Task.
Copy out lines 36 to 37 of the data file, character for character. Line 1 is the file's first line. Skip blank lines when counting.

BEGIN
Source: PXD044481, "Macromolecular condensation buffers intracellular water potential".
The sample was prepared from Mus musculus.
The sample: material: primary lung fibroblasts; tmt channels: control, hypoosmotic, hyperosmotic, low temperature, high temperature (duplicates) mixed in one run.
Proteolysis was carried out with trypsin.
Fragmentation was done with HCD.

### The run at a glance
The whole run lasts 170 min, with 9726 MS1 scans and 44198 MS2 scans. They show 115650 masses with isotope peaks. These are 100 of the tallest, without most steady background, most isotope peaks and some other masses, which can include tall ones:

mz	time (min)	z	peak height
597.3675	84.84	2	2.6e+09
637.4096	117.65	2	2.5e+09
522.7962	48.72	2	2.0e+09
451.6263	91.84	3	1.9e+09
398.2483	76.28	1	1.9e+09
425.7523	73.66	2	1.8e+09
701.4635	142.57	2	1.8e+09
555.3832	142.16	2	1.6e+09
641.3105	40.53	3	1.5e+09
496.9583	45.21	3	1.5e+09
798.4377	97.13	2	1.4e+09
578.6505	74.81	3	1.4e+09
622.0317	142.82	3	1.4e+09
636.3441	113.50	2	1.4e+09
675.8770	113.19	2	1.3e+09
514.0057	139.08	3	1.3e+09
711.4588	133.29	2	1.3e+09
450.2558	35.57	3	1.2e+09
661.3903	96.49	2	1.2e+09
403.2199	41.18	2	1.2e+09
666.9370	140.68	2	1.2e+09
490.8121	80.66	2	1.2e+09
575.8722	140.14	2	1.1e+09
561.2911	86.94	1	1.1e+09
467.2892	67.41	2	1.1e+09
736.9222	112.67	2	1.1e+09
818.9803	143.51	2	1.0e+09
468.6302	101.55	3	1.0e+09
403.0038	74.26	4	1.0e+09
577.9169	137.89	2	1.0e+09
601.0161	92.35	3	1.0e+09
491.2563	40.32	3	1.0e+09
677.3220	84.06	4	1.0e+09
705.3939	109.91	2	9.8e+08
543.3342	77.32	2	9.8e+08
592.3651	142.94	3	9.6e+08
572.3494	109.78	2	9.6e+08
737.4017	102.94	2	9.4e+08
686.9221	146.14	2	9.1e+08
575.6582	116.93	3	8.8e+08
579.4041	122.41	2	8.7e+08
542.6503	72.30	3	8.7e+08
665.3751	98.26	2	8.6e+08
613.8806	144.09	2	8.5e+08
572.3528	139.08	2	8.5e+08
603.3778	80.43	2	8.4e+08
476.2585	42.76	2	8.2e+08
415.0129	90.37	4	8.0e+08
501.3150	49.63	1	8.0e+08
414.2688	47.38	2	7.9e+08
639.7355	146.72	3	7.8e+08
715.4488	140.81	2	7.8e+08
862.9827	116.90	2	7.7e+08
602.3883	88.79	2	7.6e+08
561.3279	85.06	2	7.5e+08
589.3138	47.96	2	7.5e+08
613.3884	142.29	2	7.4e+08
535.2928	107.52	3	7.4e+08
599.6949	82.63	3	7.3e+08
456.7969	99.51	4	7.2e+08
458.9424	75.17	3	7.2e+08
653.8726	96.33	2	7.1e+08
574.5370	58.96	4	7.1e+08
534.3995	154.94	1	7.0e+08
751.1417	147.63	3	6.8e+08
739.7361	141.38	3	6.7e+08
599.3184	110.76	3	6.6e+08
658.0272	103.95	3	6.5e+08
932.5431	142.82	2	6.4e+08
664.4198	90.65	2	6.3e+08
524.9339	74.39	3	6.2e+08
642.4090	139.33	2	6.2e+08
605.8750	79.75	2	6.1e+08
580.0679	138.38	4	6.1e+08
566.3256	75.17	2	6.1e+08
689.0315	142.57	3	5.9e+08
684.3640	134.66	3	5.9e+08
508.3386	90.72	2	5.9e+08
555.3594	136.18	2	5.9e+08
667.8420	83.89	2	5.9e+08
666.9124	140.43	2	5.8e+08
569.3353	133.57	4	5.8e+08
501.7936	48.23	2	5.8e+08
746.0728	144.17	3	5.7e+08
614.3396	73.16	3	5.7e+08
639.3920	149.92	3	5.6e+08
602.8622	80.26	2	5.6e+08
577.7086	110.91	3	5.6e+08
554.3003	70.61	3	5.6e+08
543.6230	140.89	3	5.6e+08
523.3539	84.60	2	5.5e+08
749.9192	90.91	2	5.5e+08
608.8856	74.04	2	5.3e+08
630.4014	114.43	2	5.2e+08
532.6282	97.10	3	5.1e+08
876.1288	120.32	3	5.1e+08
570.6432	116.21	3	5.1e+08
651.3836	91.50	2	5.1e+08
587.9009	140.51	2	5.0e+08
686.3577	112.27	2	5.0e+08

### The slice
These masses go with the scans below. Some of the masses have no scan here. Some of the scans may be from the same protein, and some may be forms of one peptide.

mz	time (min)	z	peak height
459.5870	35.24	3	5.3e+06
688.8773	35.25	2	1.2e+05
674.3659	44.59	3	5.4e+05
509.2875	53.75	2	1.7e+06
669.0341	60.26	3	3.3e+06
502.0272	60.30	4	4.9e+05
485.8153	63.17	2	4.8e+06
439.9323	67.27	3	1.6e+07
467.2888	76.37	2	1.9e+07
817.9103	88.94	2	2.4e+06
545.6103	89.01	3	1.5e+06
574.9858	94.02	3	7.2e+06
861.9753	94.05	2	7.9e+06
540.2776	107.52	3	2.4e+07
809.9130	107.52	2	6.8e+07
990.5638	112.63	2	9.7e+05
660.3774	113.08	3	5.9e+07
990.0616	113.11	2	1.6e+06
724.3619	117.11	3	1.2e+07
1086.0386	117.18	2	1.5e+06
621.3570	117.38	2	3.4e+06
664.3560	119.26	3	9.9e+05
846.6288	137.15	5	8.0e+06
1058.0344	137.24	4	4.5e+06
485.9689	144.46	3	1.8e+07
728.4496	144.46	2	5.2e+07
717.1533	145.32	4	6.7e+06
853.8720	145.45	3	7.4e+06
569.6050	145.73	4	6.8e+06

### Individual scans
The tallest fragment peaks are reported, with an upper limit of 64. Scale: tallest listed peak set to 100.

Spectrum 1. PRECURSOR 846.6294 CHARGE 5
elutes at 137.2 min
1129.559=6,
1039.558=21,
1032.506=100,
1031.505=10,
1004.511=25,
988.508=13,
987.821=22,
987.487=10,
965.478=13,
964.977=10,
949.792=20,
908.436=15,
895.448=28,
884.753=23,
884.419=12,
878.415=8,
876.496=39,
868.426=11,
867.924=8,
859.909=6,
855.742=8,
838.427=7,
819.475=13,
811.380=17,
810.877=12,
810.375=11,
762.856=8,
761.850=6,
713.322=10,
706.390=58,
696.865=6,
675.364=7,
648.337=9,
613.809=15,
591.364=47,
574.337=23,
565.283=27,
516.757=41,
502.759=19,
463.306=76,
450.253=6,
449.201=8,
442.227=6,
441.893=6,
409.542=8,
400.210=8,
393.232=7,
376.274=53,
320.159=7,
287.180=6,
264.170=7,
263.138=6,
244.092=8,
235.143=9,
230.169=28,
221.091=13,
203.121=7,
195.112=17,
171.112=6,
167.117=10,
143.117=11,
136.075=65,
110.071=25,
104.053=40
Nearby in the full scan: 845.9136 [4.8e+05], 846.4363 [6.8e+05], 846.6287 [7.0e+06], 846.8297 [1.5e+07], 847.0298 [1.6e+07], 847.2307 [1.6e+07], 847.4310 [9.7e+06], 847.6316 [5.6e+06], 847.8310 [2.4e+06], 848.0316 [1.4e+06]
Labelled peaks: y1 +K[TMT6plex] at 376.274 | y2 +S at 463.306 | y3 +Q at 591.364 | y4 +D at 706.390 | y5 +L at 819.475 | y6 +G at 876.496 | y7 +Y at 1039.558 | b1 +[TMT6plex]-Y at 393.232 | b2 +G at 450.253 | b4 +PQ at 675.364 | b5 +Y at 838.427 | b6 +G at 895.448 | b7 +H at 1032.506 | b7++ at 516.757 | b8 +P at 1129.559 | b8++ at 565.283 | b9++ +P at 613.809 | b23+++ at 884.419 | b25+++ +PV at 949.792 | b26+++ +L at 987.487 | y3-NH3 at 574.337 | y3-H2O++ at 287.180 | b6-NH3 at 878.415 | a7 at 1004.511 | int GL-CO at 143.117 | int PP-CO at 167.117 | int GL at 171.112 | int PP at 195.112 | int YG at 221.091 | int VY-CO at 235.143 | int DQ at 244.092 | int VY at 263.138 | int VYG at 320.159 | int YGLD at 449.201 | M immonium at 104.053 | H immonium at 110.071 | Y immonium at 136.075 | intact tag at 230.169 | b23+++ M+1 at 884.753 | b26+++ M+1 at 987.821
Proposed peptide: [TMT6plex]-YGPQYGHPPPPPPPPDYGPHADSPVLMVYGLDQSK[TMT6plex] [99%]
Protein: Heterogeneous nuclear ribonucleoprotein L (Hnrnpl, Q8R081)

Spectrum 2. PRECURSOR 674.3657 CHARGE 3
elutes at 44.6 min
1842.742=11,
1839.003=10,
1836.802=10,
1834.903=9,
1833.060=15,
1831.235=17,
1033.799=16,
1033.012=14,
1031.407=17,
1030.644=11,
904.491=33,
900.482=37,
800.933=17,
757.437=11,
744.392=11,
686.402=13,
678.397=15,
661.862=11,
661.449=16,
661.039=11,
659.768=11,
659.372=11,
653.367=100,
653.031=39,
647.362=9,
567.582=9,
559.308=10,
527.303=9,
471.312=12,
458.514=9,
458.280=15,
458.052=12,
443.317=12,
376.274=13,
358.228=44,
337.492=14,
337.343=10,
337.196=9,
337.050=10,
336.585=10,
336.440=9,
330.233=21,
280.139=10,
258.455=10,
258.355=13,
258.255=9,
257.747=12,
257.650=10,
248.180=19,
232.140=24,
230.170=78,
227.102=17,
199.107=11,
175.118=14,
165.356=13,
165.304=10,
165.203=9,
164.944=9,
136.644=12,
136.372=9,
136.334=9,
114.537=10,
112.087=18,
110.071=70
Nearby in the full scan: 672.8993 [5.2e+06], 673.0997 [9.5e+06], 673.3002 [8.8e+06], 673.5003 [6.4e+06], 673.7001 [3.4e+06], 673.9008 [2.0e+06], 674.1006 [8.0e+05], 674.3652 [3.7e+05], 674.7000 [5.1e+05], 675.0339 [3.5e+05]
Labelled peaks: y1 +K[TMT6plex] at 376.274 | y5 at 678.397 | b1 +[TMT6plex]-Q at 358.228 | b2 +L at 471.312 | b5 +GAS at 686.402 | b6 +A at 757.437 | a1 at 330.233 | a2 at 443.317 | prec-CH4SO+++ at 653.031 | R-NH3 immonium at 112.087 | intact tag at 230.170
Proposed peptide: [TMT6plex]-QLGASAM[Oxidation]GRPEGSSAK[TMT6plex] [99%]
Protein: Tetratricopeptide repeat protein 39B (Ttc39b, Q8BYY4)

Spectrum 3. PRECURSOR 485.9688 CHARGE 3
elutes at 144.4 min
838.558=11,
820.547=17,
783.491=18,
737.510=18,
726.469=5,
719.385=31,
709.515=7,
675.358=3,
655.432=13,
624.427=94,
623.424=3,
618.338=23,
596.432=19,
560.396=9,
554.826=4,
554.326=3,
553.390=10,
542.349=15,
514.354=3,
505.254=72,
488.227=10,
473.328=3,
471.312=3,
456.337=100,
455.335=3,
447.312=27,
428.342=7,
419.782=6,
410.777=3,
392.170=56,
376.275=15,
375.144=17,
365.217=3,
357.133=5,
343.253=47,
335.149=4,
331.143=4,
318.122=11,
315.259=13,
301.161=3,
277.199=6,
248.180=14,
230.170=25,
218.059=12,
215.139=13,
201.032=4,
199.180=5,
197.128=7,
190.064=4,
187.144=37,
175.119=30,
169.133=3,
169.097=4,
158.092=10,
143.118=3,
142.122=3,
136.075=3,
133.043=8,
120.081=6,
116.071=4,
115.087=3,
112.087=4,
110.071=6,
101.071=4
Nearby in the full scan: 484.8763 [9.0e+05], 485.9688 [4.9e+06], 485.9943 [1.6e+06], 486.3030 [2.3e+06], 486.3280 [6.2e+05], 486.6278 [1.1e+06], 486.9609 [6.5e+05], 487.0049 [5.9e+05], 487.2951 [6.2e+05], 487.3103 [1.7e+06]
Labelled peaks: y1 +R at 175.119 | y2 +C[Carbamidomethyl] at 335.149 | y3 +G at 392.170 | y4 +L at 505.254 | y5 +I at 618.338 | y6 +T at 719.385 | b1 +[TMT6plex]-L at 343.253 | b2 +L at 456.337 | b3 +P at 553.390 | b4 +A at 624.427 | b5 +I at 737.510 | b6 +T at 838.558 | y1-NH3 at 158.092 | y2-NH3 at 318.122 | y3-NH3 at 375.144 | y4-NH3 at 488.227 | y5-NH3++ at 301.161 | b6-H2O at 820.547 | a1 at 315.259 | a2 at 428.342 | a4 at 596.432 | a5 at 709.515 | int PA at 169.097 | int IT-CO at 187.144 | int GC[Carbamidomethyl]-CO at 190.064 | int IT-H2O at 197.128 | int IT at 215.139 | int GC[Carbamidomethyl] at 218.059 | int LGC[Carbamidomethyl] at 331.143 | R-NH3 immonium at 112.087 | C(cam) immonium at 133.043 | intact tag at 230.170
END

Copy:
468.6302	101.55	3	1.0e+09
403.0038	74.26	4	1.0e+09